A figure of speech is a word or phrase using figurative language—language that has other meaning than its normal definition. In other words, figures of speeches rely on implied or suggested meaning, rather than a dictionary definition.
Types of Figures of Speech
Below are thirteen (13) out of the numerous figures of speech in English Language.
This type of figure of speech is constructed by attributing certain human characteristics to otherwise inanimate objects. For example, you may have often heard people saying that the “wind is howling.” Look at these two popular examples to get a better idea-
- Opportunity knocked at his/her door.
- Time flies when you’re having fun.
A simile is a figure of speech in which two fundamentally unlike things are explicitly compared, usually in a phrase introduced by like or as, as these quotes demonstrate.
Donita K. Paul, “Two Tickets to the Christmas Ball,” 2010
” ‘What’s a simile?’ asked Sandy. She looked to Cora for an answer.
” ‘When you compare something to something else to get a better picture of it in your head. The clouds look like cotton balls. The edge of the snow shovel is sharp like a knife.’ “
This type of figure of speech is generally used by talking about two very different kinds of things that have a common link. Hence, the action, feature, or effect of the unrelated thing can be applied to that of the related thing, and imply a new meaning. For example-
- She is the apple of my eye.
- The Sun is a creature of habit.
These are one of the most common figures of speech in English, and you must have used them at least once, even if you are not a native English language speaker. These phrases are meant to emphasize the importance of something by using overexaggerated phrases. Two examples of hyperbole figures of speech are-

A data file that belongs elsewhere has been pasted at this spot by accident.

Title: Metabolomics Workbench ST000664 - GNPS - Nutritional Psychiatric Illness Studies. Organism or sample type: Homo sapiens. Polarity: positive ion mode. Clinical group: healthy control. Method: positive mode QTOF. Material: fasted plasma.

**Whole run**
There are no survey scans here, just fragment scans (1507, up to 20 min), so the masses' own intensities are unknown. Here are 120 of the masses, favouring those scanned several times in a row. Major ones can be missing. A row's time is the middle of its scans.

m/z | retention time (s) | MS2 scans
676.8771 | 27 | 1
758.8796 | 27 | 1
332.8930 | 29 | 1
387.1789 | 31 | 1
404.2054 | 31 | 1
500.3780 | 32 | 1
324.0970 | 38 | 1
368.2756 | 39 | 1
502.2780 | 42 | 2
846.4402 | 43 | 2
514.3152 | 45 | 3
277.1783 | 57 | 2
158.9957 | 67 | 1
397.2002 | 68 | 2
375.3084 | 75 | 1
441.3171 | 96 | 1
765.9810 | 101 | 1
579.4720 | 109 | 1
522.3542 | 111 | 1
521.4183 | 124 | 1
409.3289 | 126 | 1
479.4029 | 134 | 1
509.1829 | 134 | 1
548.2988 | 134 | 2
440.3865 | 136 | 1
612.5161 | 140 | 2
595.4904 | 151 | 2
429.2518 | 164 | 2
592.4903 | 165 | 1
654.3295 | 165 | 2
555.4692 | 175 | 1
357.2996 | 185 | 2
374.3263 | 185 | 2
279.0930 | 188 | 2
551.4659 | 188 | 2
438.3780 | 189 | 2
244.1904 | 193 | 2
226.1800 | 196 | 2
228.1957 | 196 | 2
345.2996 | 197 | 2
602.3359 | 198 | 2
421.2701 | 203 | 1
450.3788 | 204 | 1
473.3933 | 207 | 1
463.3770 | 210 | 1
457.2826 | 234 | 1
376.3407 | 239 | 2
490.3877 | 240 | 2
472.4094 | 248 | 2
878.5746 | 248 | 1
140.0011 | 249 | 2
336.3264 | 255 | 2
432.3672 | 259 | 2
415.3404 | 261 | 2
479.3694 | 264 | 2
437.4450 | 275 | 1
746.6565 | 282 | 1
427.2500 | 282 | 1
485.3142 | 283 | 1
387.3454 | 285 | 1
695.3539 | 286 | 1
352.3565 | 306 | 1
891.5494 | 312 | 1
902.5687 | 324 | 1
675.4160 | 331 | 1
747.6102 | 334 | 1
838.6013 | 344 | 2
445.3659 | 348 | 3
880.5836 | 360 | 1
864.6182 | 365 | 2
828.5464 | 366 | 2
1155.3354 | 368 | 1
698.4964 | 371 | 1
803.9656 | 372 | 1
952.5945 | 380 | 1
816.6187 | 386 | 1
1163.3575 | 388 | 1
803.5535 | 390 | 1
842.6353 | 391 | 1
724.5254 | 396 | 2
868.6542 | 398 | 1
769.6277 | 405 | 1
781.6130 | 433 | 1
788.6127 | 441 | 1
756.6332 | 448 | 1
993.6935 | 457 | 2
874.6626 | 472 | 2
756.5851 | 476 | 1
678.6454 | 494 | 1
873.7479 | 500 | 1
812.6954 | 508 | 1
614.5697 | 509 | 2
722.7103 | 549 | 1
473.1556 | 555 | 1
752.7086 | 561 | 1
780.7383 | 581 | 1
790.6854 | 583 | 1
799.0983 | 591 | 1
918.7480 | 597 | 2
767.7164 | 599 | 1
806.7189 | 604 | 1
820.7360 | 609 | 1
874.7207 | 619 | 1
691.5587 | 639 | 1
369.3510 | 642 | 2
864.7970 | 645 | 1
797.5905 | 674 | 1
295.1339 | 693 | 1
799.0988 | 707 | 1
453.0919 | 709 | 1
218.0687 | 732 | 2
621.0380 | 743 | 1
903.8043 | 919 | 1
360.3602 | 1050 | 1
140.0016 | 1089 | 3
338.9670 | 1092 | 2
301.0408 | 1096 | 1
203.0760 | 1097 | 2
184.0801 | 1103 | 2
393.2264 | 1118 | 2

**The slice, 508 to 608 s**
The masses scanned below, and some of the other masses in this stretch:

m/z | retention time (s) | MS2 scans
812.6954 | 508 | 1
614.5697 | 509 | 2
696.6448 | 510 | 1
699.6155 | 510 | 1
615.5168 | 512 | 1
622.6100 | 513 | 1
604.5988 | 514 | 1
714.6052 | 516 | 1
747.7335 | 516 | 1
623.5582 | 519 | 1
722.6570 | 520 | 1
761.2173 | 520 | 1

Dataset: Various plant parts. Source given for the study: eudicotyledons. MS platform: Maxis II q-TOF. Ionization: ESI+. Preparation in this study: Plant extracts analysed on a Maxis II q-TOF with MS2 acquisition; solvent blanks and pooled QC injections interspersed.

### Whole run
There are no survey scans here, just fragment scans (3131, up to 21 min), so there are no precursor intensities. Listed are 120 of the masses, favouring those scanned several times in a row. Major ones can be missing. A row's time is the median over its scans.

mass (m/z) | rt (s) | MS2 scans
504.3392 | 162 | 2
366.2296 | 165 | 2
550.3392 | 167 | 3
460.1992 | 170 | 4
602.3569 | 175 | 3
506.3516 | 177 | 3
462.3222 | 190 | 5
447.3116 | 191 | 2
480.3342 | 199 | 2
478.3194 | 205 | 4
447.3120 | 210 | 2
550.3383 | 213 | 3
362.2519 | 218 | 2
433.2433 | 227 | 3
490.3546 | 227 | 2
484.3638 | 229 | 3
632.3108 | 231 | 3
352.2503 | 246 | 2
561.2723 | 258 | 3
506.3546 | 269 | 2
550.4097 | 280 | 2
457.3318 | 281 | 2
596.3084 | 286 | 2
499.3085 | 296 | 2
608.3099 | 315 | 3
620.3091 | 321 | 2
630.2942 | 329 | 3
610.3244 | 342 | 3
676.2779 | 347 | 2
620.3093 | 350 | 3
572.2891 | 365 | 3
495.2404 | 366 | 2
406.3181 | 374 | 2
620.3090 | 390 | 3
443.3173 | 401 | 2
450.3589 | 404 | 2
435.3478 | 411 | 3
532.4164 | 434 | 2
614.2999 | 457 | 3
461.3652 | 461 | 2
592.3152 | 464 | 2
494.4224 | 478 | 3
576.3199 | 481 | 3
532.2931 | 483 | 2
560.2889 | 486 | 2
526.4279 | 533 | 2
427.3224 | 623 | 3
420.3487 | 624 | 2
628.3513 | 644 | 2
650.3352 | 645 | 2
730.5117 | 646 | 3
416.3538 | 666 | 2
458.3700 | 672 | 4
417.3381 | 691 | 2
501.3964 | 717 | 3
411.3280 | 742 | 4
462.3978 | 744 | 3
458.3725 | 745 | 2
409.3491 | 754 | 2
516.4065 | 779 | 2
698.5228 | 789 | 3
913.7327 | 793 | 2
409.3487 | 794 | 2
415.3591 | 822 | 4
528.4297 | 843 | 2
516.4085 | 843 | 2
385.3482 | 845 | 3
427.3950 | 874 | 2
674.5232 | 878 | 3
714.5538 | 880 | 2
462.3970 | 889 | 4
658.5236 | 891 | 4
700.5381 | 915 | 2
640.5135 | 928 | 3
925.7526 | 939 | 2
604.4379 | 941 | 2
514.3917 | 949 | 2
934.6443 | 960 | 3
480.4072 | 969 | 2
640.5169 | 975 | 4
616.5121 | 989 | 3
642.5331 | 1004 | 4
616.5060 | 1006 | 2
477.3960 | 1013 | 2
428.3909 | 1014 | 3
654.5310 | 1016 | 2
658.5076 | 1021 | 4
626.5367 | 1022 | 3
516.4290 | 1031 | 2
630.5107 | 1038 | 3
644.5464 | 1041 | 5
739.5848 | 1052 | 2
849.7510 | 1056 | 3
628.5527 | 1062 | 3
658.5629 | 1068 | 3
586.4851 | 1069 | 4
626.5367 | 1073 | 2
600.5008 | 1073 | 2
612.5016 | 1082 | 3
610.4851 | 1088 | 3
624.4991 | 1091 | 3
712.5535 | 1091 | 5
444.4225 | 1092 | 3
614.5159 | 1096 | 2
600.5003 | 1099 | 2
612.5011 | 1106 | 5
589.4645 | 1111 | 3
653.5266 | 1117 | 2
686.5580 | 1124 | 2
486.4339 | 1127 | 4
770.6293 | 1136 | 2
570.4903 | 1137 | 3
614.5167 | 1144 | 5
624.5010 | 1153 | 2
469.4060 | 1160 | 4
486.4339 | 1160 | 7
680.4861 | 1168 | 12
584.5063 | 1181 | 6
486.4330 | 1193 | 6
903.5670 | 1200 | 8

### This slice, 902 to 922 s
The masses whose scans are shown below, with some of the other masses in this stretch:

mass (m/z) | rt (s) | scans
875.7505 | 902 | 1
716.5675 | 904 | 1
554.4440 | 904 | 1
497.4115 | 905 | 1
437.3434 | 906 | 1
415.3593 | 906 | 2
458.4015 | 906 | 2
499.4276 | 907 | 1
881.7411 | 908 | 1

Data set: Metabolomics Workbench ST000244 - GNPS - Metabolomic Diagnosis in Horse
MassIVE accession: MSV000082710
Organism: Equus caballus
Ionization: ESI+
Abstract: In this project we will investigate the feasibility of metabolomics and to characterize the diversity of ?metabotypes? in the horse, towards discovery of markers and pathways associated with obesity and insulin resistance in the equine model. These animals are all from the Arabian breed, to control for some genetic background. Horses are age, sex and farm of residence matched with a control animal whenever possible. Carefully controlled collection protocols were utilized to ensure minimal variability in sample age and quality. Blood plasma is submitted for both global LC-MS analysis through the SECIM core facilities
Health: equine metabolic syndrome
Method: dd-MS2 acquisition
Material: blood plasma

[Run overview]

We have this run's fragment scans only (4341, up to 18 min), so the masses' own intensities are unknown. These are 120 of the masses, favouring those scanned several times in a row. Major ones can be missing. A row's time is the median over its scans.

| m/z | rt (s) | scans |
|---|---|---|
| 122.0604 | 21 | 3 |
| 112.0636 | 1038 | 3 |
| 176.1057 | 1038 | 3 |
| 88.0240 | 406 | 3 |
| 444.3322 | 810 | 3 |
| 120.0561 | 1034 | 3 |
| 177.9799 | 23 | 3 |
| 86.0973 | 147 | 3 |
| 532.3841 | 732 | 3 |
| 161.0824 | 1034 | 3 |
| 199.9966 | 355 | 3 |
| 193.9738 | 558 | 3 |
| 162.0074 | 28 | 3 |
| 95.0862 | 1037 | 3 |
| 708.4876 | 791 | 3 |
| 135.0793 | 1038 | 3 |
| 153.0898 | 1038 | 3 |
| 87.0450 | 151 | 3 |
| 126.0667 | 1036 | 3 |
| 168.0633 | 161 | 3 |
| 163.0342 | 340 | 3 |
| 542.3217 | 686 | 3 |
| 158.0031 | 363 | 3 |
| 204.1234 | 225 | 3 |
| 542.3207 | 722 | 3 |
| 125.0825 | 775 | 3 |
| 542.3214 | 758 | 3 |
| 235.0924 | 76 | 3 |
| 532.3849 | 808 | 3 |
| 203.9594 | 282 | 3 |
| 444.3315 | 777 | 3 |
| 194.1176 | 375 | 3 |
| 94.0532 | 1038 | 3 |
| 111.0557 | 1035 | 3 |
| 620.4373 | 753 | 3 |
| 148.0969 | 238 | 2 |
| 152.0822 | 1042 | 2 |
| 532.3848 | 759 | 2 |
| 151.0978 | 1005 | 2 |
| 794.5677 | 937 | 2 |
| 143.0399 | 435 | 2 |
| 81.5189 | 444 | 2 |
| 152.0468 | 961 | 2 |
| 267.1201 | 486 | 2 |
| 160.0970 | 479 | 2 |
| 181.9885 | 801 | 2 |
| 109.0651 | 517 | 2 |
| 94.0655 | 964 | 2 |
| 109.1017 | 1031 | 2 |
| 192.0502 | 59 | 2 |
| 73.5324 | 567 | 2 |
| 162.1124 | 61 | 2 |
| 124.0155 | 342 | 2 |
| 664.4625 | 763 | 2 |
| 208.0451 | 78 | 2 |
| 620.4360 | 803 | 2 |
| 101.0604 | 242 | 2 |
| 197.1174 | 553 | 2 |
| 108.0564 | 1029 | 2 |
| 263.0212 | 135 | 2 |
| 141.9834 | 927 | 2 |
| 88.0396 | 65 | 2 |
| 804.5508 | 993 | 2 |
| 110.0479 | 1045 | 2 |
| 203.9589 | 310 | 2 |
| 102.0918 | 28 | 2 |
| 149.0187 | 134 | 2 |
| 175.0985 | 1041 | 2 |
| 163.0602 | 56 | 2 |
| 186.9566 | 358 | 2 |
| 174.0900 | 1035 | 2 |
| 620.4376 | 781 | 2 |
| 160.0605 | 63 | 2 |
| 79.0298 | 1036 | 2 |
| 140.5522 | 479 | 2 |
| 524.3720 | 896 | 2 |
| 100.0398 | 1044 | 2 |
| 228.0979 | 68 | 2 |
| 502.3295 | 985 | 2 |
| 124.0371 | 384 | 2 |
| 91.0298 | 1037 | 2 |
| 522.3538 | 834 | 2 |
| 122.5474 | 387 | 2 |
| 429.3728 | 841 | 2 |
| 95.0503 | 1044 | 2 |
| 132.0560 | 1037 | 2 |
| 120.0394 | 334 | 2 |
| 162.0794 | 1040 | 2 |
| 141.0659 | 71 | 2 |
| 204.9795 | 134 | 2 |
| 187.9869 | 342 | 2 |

- I have told you a million times not to touch my stuff!
- He has a pea-sized brain.
An oxymoron is when you use two words together that have contradictory meanings. Some common examples include small crowd, definitely possible, old news, little giant, and so on.
6. Irony / Sarcasm
Irony is when a word or phrase’s literal meaning is the opposite of its figurative meaning. Many times (but not always), irony is expressed with sarcasm (see Related Terms). For example, maybe you eat a really bad cookie, and then say “Wow, that was the best cookie I ever had”—of course, what you really mean is that it’s the worst cookie you ever had, but being ironic actually emphasizes just how bad it was!
These are rather simple yet unique figures of speech. Onomatopoeiae are words or phrases that are similar to the sounds they produce. While they may be an informal and childish way of speaking, these figures of speech can often come in handy when one is trying to be illustrious. Two popular examples are-
- “Sometimes a thousand twangling instruments will hum about mine ears, and sometimes voices&” (From Shakespeare’s “Tempest”)
- “Tis some visitor&tapping at my chamber door Only this and nothing more.” (From Edgar Allen Poe’s “The Raven”
Anaphora is when a word is repeated multiple times within a phrase. Here are some examples of anaphora in use.
- Every morning, every afternoon and every evening I walk by the lake.
- He had one apple, one banana and one pear.
- My life is happy, my life is simple, my life is complete.
Metonymy is when a phrase is replaced with another which has a similar meaning, used to describe something in an indirect manner. Here are some examples of metonymy in use.
- The pen is more mighty than the sword.
- I remain loyal to the crown.
- My husband is considered a silver fox.
A pun is a play on words, it uses a word to give a different sense to the sentence and add a double meaning. Here are some examples of puns in use.
- The two guitarists got on well as they were always in a chord.
- I spend a lot of time doing DIY so I know the drill.
- An egg for breakfast is not easy to beat.
It is the use of two striking opposite words in a sentence. It is often contradictory.
- Less is more.
- Shame is pride.
- “Whatever you do in life will be insignificant, but it is very important that you do it.” (Ghandi)
Synecdoche is the using of a part to illustrate the whole. It can be said to be the understanding of one thing by means of another.
- All hands on deck.
- Heads turned when she walked in.
- All eyes was on him.
Alliteration is a sentence that consists of a series of words that have the same consonant sound at the beginning. Some popular examples of alliteration in a sentence include:
- She sells sea shells on the sea shore
- A good cook could cook as much cookies as a good cook who could cook cookies